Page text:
It was in Old Sacramento that Judah sold the idea of the transcontinental railroad to local investors, but only after he had been shut down by the big money boys in San Francisco, who refused to bite on his $70,000 stock offering. Called “Crazy Judah” by the San Francisco sophisticates, Judah returned to Sacramento and met the team that would form the core of the project, Leland Stanford, Collis P. Huntington, Mark Hopkins, and Charles Crocker. Crocker’s brother, Edwin “E.B.” Crocker was also an important early player and would provide legal advice to the men who called themselves “The Associates” but are known today as the “Big Four”. Also present at the creation were Dr. Daniel Strong, Lucius A. Booth, jeweler James Bailey, Cornelius Cole, later congressman and senator from California, and B. F. Leete, a prominent railroad engineer. On the 28th of June 1861 the “Central Pacific Rail Road” of California was incorporated, however cautiously. The new investors would only pay for the remaining mountain surveys, then re-evaluate the situation. Judah convinced them that if the railroad failed, at least they would have a wagon road over the mountains to tap into the lucrative Nevada mining trade.
The railroad would have to climb 7,000 feet from Sacramento to Truckee. The experts of the day thought it was impossible, and predicted the investors would lose their money in the desolate Sierra canyons.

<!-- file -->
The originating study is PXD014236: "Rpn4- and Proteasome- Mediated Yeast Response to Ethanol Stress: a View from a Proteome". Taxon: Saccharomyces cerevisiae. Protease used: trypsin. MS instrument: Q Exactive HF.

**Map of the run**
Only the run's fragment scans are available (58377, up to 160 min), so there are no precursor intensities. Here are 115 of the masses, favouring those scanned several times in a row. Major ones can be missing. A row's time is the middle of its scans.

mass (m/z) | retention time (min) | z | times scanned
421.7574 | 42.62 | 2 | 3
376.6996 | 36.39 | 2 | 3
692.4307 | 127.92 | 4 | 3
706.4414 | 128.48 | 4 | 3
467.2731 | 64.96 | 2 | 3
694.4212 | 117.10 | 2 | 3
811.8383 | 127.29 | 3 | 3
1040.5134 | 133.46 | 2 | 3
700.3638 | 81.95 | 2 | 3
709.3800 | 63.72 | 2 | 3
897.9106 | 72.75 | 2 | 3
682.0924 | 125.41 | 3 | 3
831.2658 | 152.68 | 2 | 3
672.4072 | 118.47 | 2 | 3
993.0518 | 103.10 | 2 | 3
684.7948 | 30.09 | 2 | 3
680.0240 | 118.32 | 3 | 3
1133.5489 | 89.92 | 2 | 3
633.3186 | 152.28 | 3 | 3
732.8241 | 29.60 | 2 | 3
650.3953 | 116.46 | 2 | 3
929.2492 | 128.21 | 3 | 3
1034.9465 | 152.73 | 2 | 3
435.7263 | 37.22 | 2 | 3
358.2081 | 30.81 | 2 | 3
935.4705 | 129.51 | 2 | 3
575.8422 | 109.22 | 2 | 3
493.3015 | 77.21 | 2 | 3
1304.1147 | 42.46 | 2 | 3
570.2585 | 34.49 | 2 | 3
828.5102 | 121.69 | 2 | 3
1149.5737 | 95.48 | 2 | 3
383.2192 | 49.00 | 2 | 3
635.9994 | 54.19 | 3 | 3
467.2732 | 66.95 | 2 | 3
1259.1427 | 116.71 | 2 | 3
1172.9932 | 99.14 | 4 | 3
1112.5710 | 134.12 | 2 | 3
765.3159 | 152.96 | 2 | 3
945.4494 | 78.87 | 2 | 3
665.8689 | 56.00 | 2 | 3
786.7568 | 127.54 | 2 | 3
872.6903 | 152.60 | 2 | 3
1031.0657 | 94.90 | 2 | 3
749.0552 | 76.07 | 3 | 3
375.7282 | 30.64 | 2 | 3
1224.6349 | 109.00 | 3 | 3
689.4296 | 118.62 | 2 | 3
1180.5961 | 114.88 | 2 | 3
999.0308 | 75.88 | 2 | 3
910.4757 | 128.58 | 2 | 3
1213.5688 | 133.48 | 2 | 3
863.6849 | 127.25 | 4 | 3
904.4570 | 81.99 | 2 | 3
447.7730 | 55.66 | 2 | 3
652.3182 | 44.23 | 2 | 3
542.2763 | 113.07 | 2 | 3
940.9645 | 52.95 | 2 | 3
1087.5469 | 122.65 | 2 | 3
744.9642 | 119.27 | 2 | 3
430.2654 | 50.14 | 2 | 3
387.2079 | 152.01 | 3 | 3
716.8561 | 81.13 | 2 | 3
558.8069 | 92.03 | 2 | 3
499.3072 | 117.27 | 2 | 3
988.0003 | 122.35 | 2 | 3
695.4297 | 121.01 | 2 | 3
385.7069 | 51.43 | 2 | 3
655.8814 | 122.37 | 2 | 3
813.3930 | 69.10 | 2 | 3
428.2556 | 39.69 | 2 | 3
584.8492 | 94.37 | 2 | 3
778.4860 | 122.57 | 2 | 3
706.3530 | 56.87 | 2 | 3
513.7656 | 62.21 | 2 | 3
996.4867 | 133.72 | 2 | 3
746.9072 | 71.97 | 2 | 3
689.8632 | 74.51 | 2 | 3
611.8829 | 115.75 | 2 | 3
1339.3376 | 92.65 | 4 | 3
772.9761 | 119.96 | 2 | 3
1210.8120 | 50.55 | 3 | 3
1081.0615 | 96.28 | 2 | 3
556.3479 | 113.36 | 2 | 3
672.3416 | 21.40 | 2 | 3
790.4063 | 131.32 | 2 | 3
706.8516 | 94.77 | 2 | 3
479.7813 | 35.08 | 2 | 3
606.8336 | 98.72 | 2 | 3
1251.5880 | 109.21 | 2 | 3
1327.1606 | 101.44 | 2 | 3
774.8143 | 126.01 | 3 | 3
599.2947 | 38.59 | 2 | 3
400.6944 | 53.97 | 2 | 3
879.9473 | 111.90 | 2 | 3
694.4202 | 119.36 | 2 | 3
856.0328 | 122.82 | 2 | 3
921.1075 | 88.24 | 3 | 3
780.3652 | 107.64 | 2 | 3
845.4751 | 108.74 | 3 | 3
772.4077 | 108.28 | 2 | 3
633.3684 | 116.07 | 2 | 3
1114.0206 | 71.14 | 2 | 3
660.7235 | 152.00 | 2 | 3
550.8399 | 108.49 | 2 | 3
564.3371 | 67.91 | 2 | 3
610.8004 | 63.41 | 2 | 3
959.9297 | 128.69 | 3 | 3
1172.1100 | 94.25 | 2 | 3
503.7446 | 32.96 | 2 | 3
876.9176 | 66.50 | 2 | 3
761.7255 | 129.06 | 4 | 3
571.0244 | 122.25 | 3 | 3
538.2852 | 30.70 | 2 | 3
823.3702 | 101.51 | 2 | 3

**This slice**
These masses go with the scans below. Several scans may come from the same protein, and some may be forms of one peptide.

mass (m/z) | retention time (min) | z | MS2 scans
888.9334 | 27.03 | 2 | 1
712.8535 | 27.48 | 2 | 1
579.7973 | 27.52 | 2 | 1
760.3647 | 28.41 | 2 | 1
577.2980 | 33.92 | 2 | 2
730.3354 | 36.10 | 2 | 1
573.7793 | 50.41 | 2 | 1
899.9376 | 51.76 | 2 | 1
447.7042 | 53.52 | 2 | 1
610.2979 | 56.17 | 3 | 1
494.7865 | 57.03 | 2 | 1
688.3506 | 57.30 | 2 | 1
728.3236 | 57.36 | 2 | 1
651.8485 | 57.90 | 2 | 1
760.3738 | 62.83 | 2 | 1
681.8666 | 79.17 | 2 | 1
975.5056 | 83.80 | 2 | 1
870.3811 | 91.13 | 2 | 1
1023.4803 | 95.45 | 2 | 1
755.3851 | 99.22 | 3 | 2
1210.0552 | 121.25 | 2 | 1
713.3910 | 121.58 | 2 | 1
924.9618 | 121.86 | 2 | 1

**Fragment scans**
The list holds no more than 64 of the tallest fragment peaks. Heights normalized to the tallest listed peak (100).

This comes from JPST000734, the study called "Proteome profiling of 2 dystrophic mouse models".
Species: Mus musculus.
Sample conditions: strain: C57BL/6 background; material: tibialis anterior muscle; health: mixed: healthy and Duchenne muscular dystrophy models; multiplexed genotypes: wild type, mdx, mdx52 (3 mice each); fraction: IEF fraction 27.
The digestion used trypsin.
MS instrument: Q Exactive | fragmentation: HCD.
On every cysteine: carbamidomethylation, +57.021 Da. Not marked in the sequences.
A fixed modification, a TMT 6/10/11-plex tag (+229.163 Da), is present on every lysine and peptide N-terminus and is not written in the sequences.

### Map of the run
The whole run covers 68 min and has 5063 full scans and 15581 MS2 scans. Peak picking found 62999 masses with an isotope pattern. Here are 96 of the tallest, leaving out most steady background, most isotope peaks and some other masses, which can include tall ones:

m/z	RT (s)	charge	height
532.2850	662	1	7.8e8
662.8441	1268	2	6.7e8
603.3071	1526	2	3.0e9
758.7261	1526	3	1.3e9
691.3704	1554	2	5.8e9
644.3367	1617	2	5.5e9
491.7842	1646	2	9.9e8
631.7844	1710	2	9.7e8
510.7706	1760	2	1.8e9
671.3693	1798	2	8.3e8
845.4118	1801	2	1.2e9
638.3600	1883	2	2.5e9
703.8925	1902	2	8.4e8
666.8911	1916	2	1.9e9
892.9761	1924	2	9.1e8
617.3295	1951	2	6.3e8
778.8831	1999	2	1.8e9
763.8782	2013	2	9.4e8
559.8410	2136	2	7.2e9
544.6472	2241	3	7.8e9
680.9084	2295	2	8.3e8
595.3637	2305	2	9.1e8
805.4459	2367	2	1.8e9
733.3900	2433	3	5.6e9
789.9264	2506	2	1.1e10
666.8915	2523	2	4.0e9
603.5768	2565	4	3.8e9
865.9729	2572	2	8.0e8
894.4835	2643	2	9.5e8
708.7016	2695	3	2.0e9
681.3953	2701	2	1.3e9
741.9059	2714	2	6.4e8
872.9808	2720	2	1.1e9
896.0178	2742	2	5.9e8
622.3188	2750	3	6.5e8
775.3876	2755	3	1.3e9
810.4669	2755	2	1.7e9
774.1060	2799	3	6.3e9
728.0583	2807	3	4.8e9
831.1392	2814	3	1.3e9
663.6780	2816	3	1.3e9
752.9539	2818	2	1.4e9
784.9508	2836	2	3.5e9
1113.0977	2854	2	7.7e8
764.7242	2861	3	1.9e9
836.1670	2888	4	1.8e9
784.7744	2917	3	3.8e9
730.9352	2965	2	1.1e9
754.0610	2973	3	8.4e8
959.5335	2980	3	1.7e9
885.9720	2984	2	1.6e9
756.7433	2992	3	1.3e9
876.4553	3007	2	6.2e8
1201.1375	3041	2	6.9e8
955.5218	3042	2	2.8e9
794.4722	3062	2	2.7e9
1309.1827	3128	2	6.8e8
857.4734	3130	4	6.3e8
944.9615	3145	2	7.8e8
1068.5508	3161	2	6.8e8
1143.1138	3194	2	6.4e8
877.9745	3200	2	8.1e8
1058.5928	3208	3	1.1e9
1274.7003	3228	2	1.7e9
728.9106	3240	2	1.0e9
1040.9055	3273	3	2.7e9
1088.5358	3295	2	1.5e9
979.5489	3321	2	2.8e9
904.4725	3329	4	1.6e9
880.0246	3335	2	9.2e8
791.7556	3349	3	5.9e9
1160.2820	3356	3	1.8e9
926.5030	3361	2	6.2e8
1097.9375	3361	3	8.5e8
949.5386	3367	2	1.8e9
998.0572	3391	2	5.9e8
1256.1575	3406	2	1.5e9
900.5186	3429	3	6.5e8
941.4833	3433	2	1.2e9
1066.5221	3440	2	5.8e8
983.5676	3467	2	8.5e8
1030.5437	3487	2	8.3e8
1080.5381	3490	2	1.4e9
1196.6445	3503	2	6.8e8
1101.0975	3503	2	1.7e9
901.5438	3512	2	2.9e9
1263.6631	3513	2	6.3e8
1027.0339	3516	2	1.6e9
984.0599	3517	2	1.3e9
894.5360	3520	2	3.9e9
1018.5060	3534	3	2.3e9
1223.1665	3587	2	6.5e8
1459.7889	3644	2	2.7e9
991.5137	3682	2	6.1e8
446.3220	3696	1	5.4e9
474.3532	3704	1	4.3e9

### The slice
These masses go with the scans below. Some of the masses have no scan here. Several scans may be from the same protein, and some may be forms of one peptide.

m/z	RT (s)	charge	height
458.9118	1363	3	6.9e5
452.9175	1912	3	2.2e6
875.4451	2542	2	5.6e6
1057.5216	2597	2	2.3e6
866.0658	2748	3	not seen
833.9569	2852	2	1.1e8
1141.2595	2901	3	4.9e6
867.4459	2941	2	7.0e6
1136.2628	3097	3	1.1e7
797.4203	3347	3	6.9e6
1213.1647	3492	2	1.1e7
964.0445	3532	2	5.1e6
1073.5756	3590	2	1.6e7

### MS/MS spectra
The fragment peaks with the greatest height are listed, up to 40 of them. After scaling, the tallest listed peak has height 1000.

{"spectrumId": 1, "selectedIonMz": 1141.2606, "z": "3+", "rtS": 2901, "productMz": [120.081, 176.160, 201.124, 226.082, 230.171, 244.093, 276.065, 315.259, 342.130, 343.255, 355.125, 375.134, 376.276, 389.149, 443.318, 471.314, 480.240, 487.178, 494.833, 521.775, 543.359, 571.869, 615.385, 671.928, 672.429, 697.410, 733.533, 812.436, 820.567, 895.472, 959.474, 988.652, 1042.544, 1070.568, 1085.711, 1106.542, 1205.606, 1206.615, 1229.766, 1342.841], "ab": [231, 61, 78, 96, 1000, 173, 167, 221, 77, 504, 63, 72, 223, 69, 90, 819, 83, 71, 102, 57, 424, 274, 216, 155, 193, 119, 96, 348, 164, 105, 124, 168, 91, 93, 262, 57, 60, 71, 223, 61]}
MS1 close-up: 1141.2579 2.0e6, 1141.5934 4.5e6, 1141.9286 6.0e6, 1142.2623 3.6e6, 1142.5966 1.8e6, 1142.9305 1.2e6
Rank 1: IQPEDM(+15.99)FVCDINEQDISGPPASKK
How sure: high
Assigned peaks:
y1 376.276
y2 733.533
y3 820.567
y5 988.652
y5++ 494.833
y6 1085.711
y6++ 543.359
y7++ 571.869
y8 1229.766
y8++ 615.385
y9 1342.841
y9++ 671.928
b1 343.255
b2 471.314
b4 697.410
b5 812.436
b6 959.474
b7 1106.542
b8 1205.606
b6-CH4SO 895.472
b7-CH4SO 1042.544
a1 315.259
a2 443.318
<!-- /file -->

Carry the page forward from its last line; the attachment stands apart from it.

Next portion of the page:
It was east of Sacramento that geography provided a break in the Sierra topography that the builders could use to their advantage. The rivers descend from the mountains, flowing uniformly east to west. The rivers carved out canyons with firm ridgelines that rise gently uphill, shadowing the American River. If you drive along Interstate 80 you will see the ridges running for miles with scarcely a gap. The Sierra here has been described as a series of curling waves, similar to ocean waves that surfers love to ride. It was the slope needed to ascend the Sierra on a grade of less than 2%, an ascent that steam trains could master. Judah did not finally settle on the Donner Summit route until his survey of the Sierra in 1860-61, when Doc Strong, a Dutch Flat druggist, showed him how the ridgeline between the Yuba River and the North Fork of the American River would provide a route from Dutch Flat over Donner Summit. This “Truckee route” had fallen into disuse well before the end of the Gold Rush. The Truckee route was difficult for wagon trains to climb up from the east, so the wagon trains of the mid-1800s sought lower mountain passes that were easier for pioneer wagons. But Judah was surveying for a railroad, not a wagon train. He saw that a large labor force could build the trestles and tunnels needed to make it up the western slope of the Sierra.
Modern surveys done with the assistance of satellites confirm Judah picked the best route. But Judah did not live to see his dream realized. In 1863 Judah died of fever on a trip back east before construction had begun in earnest. He was 37 years old, but the route he chose for the railroad is in use to this day, the greatest memorial and tribute to Judah’s brilliance.